Board Condominium Governance Neighbor Issues Noise Rules Enforcement

Noisy Upstairs Condo Neighbor Prevents Unit Owner from Sleeping


S.W. from New Haven County writes:

Dear Mister Condo,

Help, please! This is the first time I’m encountering noise from upstairs unit which prevents me from getting enough hours of sleep. Thank you.

Mister Condo replies:

S.W., upstairs condo neighbors can often create a lot of noise without even realizing they are creating a problem for the unit owners who live below them. High-rise style condos often have rules in place to help minimize the problem but not always. The first step would be to meet your upstairs neighbor. If you do not already know them, a quick letter will suffice. As politely as possible, explain that you are their downstairs neighbor and you are experiencing a noise problem from your ceiling which is their floor. Depending on the nature of the noise that is bothering you, they may be able to help by turning down a TV or stereo volume, moving a piece of exercise equipment, placing a throw rug on a hardwood floor, or just agreeing to keep it down during hours when you are trying to sleep. Of course, just because they are your neighbor doesn’t mean they have to behave neighborly and your request could fall upon deaf ears.

Now is a good time to review your condo documents and see what peaceable enjoyment measures are in place to help keep things quiet at your condo. Many times there are provisions for what type of floor coverings are allowed. For instance, carpet can help deaden noise and may be a required floor covering. If the upstairs neighbor has removed their carpet and installed hardwood or laminate flooring, which is quite popular these days, they may be in violation of condo rules and you can ask the Board to take action and have the problem remedied. If your by-laws state that there are hours designated as quiet time (10:00 p.m. – 8:00 a.m., for instance) then you may inform the Board that your upstairs neighbor is violating the rule and request that action be taken. Generally, the Board will issue a notice and ask the unit owner to appear before the Board to explain their side of the story. If the noise continues, the Board may fine the unit owner. Let’s hope it doesn’t come to that.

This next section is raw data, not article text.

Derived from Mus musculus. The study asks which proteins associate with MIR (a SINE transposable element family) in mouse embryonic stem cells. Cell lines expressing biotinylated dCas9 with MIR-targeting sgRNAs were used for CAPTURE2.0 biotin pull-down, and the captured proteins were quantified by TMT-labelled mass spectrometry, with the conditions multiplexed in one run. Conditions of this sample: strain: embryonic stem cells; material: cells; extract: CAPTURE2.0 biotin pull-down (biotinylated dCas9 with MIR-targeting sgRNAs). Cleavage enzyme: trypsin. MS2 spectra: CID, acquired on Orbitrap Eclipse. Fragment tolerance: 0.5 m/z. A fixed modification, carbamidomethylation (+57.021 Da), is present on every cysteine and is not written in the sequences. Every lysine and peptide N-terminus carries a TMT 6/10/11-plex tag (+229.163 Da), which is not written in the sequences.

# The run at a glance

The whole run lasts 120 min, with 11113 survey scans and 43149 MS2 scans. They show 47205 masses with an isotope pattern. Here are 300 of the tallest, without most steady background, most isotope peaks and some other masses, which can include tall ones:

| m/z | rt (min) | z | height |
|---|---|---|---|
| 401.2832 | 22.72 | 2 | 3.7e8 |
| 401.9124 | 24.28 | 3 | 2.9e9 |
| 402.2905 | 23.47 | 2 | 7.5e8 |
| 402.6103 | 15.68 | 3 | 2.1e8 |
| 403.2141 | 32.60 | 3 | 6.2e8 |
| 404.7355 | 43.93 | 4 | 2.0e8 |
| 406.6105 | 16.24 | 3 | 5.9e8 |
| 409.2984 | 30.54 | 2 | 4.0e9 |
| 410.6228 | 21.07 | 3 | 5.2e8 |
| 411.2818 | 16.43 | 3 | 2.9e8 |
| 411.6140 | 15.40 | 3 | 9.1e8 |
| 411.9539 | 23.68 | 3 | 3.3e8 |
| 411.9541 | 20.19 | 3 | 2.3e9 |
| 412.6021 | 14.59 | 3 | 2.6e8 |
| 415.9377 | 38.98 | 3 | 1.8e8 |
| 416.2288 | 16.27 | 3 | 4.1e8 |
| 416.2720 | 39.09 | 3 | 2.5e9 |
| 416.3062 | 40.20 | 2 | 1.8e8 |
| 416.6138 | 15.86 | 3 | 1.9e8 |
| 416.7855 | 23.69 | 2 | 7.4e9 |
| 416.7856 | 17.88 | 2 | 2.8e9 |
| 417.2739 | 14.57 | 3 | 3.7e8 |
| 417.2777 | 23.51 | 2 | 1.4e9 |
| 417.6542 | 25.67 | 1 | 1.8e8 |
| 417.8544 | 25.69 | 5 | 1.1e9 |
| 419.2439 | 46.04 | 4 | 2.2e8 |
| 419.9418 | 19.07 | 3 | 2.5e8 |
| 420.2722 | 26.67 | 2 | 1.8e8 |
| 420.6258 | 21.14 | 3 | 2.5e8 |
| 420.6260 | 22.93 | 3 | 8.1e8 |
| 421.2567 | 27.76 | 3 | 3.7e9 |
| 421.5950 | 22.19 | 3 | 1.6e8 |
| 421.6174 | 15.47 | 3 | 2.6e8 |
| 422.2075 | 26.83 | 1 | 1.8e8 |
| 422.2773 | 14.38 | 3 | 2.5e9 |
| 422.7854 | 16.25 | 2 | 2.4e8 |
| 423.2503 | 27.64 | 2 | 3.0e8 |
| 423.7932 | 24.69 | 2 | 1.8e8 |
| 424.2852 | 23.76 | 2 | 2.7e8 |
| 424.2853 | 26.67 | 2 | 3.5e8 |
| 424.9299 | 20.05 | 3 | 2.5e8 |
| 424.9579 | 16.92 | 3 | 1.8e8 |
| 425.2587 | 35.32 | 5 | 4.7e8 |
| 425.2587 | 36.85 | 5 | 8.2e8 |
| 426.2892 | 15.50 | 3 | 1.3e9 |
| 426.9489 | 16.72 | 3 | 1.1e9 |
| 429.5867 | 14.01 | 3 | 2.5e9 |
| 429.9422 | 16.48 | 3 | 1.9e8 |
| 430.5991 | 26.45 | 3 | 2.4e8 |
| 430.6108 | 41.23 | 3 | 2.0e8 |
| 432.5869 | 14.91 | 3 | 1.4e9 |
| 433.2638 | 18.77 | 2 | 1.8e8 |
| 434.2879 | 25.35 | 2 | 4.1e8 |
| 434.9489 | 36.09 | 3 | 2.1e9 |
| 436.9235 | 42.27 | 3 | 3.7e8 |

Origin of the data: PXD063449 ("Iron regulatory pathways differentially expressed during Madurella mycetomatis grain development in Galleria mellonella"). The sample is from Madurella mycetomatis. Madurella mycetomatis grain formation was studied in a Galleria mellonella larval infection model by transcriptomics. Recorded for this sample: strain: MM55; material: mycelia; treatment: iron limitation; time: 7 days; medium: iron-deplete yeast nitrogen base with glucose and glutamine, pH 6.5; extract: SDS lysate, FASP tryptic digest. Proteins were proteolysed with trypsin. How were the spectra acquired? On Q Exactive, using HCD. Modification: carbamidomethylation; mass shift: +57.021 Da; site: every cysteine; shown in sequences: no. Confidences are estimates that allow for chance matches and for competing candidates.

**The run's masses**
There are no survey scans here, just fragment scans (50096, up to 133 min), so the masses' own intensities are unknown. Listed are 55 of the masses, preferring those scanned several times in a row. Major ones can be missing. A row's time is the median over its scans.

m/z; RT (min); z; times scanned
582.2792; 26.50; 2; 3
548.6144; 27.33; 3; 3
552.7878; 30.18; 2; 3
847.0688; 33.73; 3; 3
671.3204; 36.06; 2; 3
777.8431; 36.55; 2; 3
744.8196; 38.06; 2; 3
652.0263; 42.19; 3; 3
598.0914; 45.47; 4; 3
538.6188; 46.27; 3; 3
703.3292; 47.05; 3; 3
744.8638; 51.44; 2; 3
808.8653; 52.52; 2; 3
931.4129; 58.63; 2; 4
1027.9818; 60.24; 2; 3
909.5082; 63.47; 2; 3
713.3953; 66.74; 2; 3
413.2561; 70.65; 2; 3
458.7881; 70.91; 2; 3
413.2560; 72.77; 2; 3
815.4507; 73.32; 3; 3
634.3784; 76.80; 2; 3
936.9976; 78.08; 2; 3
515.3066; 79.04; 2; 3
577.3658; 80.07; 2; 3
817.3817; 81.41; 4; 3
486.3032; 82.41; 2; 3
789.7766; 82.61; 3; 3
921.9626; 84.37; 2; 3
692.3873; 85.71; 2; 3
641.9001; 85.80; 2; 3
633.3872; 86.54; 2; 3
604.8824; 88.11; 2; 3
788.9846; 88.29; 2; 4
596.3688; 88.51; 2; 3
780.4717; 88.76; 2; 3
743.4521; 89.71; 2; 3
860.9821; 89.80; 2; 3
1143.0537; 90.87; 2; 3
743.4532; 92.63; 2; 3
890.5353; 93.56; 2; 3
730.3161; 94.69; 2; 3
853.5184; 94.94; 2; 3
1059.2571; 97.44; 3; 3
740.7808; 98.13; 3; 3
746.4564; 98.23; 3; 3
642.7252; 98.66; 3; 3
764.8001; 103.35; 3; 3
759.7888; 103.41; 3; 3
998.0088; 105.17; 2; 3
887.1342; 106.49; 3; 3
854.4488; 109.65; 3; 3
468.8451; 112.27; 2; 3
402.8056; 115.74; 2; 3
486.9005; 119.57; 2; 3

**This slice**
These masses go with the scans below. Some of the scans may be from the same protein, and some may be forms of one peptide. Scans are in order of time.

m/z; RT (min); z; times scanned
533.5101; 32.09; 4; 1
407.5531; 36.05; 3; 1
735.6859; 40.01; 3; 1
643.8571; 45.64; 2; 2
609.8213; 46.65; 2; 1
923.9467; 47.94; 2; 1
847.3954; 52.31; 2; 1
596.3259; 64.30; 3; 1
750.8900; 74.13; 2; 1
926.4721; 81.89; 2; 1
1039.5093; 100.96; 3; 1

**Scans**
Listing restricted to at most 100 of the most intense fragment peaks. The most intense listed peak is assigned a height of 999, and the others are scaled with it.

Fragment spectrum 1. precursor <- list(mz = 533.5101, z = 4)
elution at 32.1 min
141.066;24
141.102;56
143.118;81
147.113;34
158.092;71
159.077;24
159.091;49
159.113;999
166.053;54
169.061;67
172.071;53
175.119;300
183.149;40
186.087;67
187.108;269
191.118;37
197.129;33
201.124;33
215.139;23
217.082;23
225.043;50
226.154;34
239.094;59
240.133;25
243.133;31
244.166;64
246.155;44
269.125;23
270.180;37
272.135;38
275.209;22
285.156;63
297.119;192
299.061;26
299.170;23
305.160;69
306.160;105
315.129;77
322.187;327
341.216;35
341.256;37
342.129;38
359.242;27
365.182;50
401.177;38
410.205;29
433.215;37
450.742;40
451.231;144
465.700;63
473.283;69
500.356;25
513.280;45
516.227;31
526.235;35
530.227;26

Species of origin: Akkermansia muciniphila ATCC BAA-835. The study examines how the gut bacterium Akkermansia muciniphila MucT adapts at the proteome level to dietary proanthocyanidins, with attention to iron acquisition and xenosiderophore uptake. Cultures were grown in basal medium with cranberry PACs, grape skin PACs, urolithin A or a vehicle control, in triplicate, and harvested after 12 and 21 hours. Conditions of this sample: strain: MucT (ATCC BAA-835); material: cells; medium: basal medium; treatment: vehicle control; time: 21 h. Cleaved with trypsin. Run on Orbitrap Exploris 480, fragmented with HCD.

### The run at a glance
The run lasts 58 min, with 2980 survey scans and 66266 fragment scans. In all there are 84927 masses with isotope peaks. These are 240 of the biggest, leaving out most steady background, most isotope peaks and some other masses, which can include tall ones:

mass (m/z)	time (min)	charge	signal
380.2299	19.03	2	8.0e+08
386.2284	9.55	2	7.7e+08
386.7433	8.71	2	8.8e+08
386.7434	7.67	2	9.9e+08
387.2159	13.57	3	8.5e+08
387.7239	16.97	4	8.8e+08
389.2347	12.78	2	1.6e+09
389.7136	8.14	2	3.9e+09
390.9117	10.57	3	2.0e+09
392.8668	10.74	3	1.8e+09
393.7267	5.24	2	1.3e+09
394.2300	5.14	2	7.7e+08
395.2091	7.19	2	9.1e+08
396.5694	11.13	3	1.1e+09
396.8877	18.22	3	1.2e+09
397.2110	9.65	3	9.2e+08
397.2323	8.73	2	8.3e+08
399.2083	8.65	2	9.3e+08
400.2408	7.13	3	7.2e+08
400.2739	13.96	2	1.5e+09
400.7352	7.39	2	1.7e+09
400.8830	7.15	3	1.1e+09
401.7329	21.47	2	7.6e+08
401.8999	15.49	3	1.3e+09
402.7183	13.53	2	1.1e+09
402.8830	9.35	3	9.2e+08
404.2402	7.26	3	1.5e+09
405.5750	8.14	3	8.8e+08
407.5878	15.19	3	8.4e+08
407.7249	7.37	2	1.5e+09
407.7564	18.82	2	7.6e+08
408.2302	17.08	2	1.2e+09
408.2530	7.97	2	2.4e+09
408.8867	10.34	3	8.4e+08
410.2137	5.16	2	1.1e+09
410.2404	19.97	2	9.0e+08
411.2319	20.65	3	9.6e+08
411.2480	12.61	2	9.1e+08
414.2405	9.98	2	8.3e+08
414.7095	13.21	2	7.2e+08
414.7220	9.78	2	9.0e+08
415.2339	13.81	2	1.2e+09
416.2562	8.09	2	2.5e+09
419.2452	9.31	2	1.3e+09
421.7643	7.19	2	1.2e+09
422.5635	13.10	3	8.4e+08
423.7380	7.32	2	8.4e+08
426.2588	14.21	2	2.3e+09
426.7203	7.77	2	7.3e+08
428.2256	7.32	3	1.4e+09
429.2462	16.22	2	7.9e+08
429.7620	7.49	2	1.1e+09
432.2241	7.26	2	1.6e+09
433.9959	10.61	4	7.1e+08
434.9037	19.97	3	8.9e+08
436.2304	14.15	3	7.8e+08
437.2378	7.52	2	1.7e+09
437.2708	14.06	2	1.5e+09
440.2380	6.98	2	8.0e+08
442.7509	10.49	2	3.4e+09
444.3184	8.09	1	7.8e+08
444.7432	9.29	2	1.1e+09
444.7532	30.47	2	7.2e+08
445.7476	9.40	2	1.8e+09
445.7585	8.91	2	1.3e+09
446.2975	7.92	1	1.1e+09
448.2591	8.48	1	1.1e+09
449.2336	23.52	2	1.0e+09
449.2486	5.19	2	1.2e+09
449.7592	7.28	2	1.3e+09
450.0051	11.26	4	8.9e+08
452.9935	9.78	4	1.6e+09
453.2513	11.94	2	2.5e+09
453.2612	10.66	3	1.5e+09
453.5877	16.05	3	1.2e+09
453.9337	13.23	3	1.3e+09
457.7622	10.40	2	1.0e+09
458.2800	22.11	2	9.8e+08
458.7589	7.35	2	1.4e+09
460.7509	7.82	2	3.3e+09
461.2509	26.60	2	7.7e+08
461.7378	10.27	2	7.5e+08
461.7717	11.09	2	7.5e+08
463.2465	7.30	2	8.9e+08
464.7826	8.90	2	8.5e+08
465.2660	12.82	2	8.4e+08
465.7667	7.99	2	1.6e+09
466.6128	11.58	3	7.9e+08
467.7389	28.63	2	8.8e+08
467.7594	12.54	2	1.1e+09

Like all neighbor versus neighbor issues in condominiums, it really comes down to how people behave when faced with a “good neighbor” issue. I hope your upstairs neighbor is considerate enough to work with you to remedy the problem. If not, you will have to take action to correct the situation. All the best!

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